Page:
How to have a Valentine’s Day with a conscience
Friday is Valentine’s Day, but while you’re buying bonbons and bouquets, be sure to be sweet to the planet, too. If Hershey’s, Hallmark, and FTD aren’t your idea of romance, never fear: Eco-friendly options smell good, taste good (well, maybe not the flowers), and just might land you a date.
In 2001, Americans spent an estimated $50 per capita on flowers, garden plants, and nursery crops, and floricultural grower receipts topped $13 billion. But some industry costs remained hidden. The floral industry uses the highest level of pesticides of all agricultural sectors. And since most of the flowers we buy originate abroad, these pesticides can include some that are banned in the U.S., such as DDT. These chemicals may even remain on bouquets long enough to rub off on skin or be inhaled by your beloved. When the Environmental Working Group tested a small sample of roses in 1997, they found residues of several pesticides at up to 50 times the amounts permitted in food.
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But the trouble starts long before the flowers reach your sweetheart. Pesticide runoff from flower farms pollutes waterways, and recent research has found that nearly two-thirds of Colombia’s flower workers report maladies associated with pesticide exposure. To add insult to injury, workers on most flower farms still earn poverty wages.
What you can do:
- Buy fresh or dried blooms at your local farmer’s market.
- Send an organic bouquet from Organic Bouquet online or from Whole Foods and Wild Oats stores. (Roses are $34.99 for a dozen and $49.99 for two dozen online, or $16.99 retail.)
What you shouldn’t do:
- Buy flowers through Defenders of Wildlife’s Valentine’s Day campaign. The organization says you can “give flowers and save wildlife at the same time” by shopping at 1-800-flowers.com, which gives 10 percent of every purchase to DOW. Trouble is, 1-800-flowers.com sells conventional blooms, and the pesticides used to grow them threaten wildlife. Shame on Defenders of Wildlife: If it used an organic florist, the organization and the environment would benefit.
A traditional, shade-grown cacao farm can be the next best thing to wild rainforest for species diversity. These days, however, most cacao is grown on conventional farms characterized by environmentally damaging pesticides, child labor, and poor working conditions. The truly compassionate Valentine cares not just for her or his sweetie, but also for the health and welfare of the people who cultivate chocolate — not to mention for the local forests and wildlife, including migratory songbirds. All do better without pesticides and synthetic fertilizers, and when crops are grown beneath the shade of indigenous trees.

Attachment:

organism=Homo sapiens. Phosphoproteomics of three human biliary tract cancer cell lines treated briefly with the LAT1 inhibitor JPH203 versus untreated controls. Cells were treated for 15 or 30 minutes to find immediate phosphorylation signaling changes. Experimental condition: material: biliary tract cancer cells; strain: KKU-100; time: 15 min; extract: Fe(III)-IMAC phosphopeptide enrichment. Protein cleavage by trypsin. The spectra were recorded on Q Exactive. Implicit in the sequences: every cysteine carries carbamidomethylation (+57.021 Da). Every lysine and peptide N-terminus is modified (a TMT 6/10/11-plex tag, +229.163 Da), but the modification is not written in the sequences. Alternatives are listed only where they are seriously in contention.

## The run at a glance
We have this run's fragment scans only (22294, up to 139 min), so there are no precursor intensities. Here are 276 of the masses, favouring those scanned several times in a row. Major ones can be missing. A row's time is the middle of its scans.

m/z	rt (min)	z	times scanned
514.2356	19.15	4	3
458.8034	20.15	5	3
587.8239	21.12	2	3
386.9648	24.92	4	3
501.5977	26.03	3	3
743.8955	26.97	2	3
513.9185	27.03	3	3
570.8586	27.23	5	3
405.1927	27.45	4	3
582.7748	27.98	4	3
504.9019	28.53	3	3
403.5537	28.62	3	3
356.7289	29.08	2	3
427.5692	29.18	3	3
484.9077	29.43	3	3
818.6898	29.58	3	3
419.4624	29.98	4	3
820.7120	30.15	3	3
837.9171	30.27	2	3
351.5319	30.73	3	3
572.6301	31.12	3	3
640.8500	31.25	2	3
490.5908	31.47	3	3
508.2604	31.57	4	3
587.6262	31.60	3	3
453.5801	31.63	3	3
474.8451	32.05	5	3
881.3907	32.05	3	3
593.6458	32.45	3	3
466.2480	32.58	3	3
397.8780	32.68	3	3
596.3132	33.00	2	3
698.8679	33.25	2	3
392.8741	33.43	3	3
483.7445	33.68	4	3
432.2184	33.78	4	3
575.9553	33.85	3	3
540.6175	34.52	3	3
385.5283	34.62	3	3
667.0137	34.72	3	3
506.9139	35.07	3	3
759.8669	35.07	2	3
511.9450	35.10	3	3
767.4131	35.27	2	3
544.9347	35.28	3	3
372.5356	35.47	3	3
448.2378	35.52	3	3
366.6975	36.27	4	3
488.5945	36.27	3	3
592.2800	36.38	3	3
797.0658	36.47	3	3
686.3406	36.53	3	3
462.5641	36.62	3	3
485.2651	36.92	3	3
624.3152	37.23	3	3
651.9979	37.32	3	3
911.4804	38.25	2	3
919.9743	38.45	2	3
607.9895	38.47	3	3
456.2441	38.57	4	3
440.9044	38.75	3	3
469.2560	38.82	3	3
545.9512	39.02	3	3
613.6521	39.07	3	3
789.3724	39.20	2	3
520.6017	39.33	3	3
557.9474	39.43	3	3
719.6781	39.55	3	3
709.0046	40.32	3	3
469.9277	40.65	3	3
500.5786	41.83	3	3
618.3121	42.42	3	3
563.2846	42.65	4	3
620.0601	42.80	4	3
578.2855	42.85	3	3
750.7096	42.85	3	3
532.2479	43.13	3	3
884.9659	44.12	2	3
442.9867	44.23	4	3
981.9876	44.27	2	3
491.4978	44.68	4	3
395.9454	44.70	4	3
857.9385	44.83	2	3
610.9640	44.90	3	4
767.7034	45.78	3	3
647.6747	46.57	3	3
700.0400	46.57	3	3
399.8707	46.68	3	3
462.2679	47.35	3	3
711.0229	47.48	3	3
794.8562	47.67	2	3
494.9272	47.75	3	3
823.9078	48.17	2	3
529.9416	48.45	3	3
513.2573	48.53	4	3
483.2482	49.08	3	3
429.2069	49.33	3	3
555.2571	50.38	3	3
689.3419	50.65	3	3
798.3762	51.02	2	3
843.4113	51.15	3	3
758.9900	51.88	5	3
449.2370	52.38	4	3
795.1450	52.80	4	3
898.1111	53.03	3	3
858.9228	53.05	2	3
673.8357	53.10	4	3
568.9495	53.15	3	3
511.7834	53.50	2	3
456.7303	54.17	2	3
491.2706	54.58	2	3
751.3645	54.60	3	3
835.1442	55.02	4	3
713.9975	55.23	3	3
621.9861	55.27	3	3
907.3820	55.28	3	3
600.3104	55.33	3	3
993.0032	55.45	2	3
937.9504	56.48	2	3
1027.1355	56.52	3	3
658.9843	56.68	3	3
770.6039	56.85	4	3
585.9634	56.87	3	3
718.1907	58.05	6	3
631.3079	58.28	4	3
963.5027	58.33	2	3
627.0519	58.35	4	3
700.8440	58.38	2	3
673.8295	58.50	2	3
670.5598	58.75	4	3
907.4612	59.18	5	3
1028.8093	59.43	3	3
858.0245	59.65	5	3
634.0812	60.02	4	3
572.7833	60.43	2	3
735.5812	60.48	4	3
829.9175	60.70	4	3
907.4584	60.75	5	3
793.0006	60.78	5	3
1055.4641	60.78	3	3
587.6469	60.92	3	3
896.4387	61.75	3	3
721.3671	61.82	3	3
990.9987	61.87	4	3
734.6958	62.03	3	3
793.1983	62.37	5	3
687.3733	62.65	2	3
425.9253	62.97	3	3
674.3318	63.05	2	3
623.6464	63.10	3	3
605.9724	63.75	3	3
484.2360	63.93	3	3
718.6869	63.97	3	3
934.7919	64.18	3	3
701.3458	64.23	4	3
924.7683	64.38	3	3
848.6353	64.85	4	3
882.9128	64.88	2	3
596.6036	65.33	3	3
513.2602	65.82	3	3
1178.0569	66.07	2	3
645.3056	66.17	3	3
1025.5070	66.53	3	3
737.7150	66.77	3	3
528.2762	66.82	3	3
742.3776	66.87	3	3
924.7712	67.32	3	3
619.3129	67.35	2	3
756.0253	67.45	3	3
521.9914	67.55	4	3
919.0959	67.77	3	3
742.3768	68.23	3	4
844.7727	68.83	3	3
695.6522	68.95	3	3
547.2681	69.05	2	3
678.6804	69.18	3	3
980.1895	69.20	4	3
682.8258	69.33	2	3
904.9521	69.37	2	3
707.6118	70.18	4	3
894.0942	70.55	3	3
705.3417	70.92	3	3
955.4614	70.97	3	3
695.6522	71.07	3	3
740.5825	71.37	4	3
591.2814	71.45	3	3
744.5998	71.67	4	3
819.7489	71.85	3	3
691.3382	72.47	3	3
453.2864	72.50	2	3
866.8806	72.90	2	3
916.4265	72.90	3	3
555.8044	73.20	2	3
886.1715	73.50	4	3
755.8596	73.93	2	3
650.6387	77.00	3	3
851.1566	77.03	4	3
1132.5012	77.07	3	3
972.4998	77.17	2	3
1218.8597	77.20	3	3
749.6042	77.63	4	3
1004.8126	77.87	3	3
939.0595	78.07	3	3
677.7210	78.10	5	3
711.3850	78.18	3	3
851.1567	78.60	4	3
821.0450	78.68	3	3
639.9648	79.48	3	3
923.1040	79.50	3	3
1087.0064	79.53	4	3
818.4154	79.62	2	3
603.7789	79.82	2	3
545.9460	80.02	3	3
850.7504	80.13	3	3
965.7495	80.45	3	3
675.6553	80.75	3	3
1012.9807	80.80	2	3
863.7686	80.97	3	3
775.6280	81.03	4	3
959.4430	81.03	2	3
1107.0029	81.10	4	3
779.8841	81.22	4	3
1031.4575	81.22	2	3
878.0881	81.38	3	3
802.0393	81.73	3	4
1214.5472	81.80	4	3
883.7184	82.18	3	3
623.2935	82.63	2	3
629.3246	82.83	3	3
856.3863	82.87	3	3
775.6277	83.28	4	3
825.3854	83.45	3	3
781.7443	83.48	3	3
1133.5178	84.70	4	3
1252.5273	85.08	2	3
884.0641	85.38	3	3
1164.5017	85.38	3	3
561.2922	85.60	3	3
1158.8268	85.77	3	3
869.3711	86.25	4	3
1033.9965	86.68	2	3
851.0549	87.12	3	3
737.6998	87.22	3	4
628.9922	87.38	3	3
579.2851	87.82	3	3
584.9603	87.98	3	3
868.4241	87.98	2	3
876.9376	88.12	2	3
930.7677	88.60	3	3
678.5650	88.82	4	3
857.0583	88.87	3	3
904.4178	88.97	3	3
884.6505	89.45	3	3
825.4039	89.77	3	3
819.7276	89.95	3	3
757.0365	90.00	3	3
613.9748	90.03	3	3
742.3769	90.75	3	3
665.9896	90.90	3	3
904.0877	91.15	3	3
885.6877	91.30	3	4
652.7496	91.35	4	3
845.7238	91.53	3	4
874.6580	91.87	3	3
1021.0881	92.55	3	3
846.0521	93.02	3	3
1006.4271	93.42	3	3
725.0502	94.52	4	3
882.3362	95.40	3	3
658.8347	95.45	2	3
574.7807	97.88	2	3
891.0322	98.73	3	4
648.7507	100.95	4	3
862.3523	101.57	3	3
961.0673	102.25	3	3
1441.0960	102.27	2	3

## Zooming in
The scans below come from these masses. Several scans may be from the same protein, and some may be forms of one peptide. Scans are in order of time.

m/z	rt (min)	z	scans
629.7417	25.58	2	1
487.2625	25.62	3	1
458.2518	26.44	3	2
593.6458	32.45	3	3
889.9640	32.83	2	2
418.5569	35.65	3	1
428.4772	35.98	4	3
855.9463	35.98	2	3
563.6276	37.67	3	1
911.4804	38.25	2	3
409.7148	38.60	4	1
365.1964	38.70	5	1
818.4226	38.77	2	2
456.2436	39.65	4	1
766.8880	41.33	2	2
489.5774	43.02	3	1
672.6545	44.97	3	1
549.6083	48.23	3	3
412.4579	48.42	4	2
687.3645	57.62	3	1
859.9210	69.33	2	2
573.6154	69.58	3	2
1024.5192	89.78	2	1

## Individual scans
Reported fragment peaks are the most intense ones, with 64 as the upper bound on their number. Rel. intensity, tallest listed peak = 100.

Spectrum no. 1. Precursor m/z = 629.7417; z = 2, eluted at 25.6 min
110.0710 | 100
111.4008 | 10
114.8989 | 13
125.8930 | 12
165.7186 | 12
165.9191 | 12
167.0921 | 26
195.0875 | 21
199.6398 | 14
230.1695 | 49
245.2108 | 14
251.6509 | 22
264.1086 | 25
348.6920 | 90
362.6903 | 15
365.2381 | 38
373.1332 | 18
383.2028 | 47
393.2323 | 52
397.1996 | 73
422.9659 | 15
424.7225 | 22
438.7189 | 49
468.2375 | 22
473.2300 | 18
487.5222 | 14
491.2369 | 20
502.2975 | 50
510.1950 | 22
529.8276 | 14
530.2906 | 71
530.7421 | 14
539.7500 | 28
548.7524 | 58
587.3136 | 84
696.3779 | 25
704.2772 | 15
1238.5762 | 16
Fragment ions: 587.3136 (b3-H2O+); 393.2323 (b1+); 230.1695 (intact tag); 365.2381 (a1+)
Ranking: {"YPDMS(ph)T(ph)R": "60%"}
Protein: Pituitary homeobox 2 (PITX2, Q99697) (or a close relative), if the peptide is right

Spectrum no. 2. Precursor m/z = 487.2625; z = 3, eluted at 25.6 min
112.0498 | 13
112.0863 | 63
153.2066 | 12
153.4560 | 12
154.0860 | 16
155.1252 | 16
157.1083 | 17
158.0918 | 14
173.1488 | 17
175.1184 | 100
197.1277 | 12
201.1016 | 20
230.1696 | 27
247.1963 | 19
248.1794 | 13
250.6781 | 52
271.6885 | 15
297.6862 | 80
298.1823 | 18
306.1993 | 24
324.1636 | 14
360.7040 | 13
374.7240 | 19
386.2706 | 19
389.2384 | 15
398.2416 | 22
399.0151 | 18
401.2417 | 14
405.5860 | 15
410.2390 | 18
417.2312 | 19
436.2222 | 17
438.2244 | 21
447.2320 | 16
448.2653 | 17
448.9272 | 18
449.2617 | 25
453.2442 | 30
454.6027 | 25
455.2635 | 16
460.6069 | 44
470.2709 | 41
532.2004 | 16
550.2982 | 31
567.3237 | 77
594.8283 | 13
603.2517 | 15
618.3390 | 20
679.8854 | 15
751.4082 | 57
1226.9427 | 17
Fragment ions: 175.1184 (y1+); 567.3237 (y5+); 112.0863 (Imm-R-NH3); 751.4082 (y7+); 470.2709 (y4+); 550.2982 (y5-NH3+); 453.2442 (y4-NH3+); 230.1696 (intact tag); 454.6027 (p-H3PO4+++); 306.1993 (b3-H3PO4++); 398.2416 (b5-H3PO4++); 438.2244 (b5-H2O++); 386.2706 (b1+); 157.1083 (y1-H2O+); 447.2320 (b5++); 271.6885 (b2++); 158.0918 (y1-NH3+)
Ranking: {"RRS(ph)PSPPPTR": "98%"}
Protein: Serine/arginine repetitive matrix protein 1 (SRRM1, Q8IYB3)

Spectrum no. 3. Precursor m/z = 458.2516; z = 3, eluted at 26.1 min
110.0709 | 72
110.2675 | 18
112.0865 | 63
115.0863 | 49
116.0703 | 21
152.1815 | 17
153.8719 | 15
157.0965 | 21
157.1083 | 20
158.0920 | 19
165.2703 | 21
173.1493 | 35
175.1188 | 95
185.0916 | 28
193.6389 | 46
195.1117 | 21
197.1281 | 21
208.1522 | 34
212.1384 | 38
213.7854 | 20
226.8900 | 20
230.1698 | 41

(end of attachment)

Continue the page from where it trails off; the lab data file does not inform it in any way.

Organically grown chocolate may be a touch more pricey, but so are Godiva and other premium chocolates that don’t help support sustainable agriculture and healthy communities. Plus, sharp-eyed shoppers can often find big bars of eco-chocolate on sale at natural-food markets around Valentine’s Day. If you really want to be one step ahead of the game, think about Mother’s Day and Father’s Day, and stock up!
What You Can Do:
- Buy certified fair-trade chocolate, which pays a living wage to workers on plantations that do not use forced child labor. You can find such chocolate at: Newman’s Own Organics, Rapunzel Pure Organics, and Green & Black’s Organic Chocolate.
- Buy organic chocolate: Gift-wrapped boxes are available from Village Organics, or Dagoba. Children will pounce on Bug Bites, and for a Valentine’s breakfast or bedtime treat, you can serve hot cocoa made with Equal Exchange’s organic, fairly traded cocoa powder.
- Oppose child labor by joining Global Exchange’s chocolate campaign.
- Send a Valentine’s card to M&M/Mars, asking the company to use fair-trade, slavery-free chocolate. Also, encourage a school to sell socially responsible chocolate during fundraising drives. (Chocolate companies make megabucks off of candy bars sold through school fundraisers.)
- See the Green Guide’s Chocolate Product Report (Green Guide subscribers only) for more info on label criteria, and a list of more brands that are certified, organic, shade-grown, and fair-trade.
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